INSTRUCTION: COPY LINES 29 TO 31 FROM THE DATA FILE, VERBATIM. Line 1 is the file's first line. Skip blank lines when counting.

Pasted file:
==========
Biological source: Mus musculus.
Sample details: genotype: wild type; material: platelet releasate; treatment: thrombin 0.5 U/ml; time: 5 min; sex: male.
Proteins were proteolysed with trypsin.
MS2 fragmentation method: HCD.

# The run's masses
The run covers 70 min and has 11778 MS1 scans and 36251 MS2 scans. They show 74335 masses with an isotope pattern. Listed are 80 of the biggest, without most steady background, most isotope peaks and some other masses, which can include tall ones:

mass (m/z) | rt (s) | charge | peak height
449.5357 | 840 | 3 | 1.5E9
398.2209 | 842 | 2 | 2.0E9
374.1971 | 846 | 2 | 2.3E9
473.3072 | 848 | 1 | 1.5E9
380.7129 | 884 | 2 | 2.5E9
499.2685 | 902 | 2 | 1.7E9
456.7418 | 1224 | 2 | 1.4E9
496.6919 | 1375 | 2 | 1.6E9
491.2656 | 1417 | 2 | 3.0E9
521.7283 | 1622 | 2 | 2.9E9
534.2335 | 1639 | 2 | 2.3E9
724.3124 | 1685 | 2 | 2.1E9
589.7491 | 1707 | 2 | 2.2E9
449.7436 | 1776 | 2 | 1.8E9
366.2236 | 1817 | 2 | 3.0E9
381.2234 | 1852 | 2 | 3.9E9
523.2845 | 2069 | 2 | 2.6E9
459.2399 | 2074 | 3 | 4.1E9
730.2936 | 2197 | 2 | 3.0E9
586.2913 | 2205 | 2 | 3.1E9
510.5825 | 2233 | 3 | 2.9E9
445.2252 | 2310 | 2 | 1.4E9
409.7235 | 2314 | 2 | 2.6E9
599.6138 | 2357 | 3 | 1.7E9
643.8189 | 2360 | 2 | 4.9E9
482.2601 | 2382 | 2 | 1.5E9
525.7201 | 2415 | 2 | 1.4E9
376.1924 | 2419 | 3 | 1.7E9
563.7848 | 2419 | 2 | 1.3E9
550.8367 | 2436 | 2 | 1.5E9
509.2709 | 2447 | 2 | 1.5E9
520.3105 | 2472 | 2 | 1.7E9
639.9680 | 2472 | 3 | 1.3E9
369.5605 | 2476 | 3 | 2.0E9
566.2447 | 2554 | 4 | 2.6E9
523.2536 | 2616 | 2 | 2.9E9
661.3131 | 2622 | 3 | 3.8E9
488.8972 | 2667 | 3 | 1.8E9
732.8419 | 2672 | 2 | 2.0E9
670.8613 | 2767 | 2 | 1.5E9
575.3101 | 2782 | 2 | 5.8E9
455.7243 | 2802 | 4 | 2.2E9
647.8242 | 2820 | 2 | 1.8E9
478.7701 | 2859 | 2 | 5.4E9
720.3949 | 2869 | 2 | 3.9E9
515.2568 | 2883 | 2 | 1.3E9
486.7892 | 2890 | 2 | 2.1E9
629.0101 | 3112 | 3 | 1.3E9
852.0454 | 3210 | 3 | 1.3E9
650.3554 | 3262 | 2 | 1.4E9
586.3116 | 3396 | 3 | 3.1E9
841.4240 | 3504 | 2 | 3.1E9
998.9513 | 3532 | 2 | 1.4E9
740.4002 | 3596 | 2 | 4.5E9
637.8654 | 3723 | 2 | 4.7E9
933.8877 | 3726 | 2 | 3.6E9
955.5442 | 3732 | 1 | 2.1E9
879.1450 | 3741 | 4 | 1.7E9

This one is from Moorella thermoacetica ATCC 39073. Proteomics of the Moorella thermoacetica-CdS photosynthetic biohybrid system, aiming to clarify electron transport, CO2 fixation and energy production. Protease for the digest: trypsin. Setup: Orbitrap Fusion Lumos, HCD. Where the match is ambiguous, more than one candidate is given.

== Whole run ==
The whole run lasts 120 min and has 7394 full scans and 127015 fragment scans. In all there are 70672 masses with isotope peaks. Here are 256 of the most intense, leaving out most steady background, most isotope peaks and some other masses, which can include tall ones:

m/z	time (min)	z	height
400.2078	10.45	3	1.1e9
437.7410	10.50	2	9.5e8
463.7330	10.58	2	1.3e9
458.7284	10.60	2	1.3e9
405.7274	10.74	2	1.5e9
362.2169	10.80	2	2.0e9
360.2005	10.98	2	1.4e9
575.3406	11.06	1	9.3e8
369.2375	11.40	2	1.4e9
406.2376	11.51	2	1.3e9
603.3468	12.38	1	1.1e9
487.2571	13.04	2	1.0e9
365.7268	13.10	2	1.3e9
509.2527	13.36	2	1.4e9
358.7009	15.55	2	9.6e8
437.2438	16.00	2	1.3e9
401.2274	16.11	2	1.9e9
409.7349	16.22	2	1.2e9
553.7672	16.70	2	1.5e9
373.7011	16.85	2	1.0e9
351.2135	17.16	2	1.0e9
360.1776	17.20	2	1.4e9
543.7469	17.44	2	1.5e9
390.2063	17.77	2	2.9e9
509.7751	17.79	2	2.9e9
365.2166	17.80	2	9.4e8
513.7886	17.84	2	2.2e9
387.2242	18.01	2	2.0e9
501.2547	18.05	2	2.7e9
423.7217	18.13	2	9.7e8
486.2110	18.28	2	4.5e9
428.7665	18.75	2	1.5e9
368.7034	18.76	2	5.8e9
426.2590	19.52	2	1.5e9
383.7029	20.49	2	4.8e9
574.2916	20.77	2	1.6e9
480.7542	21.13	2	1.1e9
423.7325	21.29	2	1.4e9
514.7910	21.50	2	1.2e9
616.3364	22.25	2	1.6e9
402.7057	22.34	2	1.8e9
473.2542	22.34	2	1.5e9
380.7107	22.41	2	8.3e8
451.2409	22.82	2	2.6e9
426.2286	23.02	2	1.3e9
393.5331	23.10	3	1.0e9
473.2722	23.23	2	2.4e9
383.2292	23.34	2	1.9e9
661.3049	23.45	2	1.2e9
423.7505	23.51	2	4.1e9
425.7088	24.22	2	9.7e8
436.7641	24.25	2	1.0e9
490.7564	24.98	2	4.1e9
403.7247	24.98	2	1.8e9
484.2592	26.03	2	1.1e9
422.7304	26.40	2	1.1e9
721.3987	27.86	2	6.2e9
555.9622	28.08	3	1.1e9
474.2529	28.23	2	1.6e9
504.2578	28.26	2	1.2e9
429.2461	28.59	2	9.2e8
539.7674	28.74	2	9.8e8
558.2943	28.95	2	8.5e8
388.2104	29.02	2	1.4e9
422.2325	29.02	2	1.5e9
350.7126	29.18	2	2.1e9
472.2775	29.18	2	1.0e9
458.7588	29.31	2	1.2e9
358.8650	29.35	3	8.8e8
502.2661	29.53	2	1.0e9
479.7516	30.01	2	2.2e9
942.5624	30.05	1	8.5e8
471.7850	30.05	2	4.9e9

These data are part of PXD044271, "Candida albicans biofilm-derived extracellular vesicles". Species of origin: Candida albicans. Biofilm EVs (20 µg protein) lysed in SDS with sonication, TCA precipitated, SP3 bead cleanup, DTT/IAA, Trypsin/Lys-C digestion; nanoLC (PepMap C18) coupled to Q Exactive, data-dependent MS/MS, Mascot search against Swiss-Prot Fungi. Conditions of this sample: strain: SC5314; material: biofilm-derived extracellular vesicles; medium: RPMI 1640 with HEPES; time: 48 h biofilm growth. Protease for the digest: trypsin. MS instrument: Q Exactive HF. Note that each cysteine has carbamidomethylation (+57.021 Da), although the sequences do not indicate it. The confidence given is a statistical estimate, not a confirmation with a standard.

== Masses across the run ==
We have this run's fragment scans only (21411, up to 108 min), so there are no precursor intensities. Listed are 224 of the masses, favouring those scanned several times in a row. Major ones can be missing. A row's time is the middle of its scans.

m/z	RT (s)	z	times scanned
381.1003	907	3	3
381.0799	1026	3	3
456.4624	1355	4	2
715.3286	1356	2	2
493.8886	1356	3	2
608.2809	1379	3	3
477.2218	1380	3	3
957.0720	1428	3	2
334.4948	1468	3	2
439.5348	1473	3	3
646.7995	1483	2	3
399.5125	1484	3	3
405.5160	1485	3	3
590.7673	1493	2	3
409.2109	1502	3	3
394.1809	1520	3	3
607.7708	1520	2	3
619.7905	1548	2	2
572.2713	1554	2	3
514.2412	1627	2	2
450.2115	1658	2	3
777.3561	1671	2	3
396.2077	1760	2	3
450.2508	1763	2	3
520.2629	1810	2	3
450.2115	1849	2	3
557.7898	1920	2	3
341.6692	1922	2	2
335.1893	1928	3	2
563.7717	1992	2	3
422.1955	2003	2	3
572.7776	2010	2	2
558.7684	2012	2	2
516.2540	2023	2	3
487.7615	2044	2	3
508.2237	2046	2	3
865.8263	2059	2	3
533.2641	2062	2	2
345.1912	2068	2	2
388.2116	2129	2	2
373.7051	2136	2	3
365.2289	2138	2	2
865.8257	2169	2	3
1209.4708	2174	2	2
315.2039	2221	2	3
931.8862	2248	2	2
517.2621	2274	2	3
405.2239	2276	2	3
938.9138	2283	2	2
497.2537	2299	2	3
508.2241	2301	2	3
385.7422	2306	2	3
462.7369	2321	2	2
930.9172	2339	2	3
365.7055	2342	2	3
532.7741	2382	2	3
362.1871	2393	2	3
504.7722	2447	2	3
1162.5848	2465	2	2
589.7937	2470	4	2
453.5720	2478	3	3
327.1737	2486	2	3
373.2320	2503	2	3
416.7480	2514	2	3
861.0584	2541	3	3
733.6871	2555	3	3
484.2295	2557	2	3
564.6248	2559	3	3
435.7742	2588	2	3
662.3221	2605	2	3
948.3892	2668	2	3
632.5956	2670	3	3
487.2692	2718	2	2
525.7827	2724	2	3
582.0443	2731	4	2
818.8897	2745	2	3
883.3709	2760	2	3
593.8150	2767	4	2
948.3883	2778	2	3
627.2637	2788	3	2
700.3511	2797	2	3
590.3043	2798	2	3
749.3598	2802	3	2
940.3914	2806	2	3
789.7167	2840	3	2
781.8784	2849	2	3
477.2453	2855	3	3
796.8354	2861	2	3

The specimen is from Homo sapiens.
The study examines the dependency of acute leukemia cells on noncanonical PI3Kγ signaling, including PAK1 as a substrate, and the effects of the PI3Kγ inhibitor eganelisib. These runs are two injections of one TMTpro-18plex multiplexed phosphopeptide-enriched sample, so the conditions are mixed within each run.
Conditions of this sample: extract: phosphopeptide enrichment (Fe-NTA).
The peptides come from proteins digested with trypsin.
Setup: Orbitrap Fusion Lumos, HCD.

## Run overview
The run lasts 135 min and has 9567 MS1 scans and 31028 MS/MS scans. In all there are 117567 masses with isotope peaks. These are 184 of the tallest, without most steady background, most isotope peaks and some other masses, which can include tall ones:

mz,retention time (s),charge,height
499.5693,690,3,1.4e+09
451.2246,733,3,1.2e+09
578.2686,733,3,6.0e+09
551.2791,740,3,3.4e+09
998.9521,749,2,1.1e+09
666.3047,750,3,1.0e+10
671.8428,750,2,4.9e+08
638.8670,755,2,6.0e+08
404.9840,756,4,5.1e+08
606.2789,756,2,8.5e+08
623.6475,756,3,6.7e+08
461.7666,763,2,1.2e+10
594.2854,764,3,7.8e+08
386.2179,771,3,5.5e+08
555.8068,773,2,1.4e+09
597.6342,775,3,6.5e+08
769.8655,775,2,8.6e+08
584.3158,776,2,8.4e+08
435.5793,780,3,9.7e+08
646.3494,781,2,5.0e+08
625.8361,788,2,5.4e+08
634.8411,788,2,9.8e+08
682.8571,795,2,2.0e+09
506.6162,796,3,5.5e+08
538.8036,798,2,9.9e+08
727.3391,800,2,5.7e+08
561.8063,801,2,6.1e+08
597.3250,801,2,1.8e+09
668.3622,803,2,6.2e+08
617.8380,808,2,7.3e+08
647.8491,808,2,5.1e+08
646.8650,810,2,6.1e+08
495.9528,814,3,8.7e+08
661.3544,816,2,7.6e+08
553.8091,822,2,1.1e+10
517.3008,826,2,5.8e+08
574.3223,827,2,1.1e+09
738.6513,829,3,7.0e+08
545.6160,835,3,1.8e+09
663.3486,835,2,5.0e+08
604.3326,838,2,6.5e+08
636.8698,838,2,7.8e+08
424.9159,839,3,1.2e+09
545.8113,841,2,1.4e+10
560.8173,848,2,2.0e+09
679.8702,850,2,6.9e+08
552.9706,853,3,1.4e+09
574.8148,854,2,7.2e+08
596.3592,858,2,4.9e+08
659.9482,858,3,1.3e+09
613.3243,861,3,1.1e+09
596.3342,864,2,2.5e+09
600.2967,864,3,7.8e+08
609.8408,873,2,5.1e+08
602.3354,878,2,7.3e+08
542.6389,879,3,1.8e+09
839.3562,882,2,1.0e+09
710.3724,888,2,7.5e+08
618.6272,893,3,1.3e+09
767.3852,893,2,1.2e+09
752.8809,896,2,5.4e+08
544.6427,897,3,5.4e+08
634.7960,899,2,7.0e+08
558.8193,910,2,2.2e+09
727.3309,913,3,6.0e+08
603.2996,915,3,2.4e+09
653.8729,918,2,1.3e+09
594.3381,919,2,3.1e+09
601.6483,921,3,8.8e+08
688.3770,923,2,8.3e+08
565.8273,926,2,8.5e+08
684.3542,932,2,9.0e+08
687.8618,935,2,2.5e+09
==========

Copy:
445.2252 | 2310 | 2 | 1.4E9
409.7235 | 2314 | 2 | 2.6E9
599.6138 | 2357 | 3 | 1.7E9